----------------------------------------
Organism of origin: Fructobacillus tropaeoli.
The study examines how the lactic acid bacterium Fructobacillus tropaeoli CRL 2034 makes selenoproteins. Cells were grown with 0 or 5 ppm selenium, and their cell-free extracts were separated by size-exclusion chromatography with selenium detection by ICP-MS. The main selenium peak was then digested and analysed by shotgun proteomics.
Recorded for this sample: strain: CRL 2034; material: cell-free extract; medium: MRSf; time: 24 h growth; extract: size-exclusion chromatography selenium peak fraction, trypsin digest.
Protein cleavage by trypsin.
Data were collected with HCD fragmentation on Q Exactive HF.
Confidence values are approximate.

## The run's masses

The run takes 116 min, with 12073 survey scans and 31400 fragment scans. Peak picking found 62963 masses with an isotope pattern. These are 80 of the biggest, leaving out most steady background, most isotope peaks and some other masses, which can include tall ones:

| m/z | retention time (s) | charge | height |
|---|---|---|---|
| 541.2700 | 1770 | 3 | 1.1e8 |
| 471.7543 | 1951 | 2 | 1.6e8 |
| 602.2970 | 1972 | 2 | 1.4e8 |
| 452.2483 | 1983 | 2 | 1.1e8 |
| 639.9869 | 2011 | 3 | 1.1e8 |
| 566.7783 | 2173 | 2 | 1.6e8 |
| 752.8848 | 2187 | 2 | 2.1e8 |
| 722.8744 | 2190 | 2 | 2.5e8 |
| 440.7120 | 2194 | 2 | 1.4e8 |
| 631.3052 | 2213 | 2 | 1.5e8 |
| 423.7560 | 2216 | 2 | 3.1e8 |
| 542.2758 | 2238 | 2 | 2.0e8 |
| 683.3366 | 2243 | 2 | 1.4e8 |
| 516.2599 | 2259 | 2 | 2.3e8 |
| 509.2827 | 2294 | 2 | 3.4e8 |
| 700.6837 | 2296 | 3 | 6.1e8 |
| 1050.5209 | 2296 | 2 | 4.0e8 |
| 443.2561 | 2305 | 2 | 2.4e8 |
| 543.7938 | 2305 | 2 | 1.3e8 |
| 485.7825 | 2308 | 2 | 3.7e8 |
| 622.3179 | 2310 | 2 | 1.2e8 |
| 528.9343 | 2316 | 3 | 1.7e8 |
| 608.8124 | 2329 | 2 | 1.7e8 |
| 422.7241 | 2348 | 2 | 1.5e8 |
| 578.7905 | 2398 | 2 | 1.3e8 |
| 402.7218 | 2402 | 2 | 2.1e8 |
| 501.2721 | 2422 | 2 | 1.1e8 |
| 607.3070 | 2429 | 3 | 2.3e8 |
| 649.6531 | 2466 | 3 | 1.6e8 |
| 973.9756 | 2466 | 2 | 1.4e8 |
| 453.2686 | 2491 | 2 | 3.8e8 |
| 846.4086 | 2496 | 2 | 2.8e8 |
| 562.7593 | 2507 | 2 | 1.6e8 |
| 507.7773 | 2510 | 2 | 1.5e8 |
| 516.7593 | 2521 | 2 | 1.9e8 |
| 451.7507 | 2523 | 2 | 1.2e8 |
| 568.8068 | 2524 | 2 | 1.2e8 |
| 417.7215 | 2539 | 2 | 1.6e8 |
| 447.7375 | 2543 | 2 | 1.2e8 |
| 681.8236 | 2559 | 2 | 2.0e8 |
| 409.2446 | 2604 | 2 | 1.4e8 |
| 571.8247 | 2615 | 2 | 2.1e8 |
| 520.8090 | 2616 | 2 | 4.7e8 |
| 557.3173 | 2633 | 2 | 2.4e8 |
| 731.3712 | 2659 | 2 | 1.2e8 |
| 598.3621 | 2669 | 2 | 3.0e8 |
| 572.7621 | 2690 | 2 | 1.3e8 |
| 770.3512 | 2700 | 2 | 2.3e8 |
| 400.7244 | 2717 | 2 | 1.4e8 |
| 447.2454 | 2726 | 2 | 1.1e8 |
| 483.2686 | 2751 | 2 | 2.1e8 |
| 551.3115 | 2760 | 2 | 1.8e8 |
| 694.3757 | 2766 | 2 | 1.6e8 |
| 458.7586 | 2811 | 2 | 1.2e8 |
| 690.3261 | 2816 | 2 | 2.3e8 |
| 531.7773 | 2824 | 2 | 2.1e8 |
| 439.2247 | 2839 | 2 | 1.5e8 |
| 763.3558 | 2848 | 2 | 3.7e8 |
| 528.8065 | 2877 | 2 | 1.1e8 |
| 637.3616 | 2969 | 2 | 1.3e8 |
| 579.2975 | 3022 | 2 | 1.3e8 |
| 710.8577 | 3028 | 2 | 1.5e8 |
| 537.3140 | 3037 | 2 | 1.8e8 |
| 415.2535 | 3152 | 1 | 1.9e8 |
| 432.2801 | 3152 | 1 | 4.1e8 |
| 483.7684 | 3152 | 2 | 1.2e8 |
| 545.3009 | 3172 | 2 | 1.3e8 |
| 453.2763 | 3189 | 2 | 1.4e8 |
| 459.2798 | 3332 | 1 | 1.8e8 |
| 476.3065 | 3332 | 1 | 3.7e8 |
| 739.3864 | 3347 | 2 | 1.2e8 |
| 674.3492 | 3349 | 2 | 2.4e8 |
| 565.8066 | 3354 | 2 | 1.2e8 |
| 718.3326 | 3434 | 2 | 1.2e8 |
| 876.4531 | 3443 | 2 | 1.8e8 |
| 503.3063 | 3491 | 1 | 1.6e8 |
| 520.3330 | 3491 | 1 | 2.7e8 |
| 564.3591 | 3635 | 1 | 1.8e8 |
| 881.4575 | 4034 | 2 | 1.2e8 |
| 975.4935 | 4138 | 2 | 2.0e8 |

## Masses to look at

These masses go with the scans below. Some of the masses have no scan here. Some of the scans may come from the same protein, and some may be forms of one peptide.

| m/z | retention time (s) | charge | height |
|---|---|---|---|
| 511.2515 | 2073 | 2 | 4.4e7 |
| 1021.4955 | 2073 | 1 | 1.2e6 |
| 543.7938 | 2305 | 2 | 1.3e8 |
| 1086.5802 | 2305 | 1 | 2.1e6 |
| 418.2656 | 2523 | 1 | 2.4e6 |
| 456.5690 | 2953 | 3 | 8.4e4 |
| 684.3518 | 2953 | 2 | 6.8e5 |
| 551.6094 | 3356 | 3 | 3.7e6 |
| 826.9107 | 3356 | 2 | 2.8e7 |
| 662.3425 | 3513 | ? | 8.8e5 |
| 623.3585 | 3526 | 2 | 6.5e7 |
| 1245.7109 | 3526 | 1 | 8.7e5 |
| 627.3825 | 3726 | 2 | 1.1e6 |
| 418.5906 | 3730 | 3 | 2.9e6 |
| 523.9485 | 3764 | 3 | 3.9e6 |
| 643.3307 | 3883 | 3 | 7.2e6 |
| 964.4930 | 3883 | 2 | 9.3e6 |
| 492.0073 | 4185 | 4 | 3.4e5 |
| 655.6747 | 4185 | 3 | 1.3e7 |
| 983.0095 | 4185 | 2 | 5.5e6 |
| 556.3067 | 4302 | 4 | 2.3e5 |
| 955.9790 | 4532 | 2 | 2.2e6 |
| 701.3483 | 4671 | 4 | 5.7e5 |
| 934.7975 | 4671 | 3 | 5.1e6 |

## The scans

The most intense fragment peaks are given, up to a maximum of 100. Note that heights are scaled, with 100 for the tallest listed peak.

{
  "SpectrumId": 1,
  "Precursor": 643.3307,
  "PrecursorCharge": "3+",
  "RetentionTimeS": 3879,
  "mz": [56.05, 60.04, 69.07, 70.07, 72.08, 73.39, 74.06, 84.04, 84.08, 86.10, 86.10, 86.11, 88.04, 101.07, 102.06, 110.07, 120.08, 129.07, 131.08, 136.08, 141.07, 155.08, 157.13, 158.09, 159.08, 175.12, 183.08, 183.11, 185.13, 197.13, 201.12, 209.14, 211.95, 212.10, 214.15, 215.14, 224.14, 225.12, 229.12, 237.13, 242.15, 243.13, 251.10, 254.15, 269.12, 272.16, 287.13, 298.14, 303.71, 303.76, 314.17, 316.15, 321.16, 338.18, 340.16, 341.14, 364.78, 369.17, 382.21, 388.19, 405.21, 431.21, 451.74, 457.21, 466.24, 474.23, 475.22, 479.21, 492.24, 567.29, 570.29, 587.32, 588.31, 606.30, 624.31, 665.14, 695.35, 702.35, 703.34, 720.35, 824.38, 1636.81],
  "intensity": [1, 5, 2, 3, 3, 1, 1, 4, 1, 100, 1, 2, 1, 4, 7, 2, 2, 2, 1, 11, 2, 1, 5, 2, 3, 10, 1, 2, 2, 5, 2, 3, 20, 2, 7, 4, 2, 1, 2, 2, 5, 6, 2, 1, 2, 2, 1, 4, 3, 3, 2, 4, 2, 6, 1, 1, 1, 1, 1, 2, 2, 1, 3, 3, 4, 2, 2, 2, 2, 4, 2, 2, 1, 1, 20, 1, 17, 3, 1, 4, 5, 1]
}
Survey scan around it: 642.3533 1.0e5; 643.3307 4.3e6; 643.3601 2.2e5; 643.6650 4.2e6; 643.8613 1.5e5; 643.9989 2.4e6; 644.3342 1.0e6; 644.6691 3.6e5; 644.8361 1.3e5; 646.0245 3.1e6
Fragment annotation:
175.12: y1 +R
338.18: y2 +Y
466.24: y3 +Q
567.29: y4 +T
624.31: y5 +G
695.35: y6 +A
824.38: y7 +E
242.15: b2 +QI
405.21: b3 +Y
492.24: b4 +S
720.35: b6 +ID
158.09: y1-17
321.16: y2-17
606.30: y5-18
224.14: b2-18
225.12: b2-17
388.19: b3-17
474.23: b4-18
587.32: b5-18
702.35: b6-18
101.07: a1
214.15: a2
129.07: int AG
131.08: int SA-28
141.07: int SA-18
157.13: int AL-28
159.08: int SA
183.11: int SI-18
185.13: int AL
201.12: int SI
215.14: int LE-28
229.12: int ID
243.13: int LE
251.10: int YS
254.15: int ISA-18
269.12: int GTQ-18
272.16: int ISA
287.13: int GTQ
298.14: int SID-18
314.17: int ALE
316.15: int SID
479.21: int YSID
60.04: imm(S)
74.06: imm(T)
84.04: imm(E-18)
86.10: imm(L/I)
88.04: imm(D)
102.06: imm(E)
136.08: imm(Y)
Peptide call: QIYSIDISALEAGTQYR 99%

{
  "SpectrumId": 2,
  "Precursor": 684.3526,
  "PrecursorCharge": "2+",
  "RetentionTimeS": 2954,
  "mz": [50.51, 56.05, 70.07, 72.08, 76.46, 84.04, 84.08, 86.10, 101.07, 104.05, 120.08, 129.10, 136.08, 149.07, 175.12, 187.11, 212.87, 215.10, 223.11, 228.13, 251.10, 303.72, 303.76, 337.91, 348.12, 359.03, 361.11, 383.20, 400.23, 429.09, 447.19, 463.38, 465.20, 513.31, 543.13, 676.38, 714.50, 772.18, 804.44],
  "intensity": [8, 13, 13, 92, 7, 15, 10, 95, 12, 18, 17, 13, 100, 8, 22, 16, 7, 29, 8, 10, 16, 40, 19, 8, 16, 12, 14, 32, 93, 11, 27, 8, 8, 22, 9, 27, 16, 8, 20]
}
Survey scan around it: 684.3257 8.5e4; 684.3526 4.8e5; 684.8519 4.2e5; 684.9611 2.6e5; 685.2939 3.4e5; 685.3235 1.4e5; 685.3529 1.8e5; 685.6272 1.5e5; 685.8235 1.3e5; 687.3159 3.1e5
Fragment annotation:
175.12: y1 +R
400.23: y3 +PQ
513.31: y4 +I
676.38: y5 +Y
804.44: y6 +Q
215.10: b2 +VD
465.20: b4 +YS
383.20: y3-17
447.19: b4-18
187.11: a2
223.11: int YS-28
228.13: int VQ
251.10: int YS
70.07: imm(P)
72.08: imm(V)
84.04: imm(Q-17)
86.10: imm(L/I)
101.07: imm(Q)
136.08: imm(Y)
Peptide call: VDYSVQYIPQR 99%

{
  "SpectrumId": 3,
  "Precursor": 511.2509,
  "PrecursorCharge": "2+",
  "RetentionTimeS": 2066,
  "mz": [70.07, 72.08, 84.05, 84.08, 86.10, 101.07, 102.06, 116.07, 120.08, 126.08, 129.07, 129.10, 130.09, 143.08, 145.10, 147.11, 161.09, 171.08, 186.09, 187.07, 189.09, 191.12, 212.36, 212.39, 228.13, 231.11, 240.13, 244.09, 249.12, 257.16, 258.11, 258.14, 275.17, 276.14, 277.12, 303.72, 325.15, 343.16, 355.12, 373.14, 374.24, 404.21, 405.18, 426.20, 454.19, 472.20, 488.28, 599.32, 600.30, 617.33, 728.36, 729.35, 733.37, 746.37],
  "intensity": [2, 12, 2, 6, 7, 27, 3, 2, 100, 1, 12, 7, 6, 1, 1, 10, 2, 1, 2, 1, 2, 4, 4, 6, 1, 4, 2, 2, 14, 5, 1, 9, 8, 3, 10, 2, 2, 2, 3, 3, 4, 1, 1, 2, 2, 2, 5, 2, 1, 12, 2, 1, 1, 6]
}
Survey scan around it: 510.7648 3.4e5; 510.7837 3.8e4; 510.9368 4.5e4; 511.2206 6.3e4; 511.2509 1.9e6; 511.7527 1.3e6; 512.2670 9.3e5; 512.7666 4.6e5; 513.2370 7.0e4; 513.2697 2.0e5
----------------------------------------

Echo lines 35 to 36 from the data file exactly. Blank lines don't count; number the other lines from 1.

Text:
| 578.7905 | 2398 | 2 | 1.3e8 |
| 402.7218 | 2402 | 2 | 2.1e8 |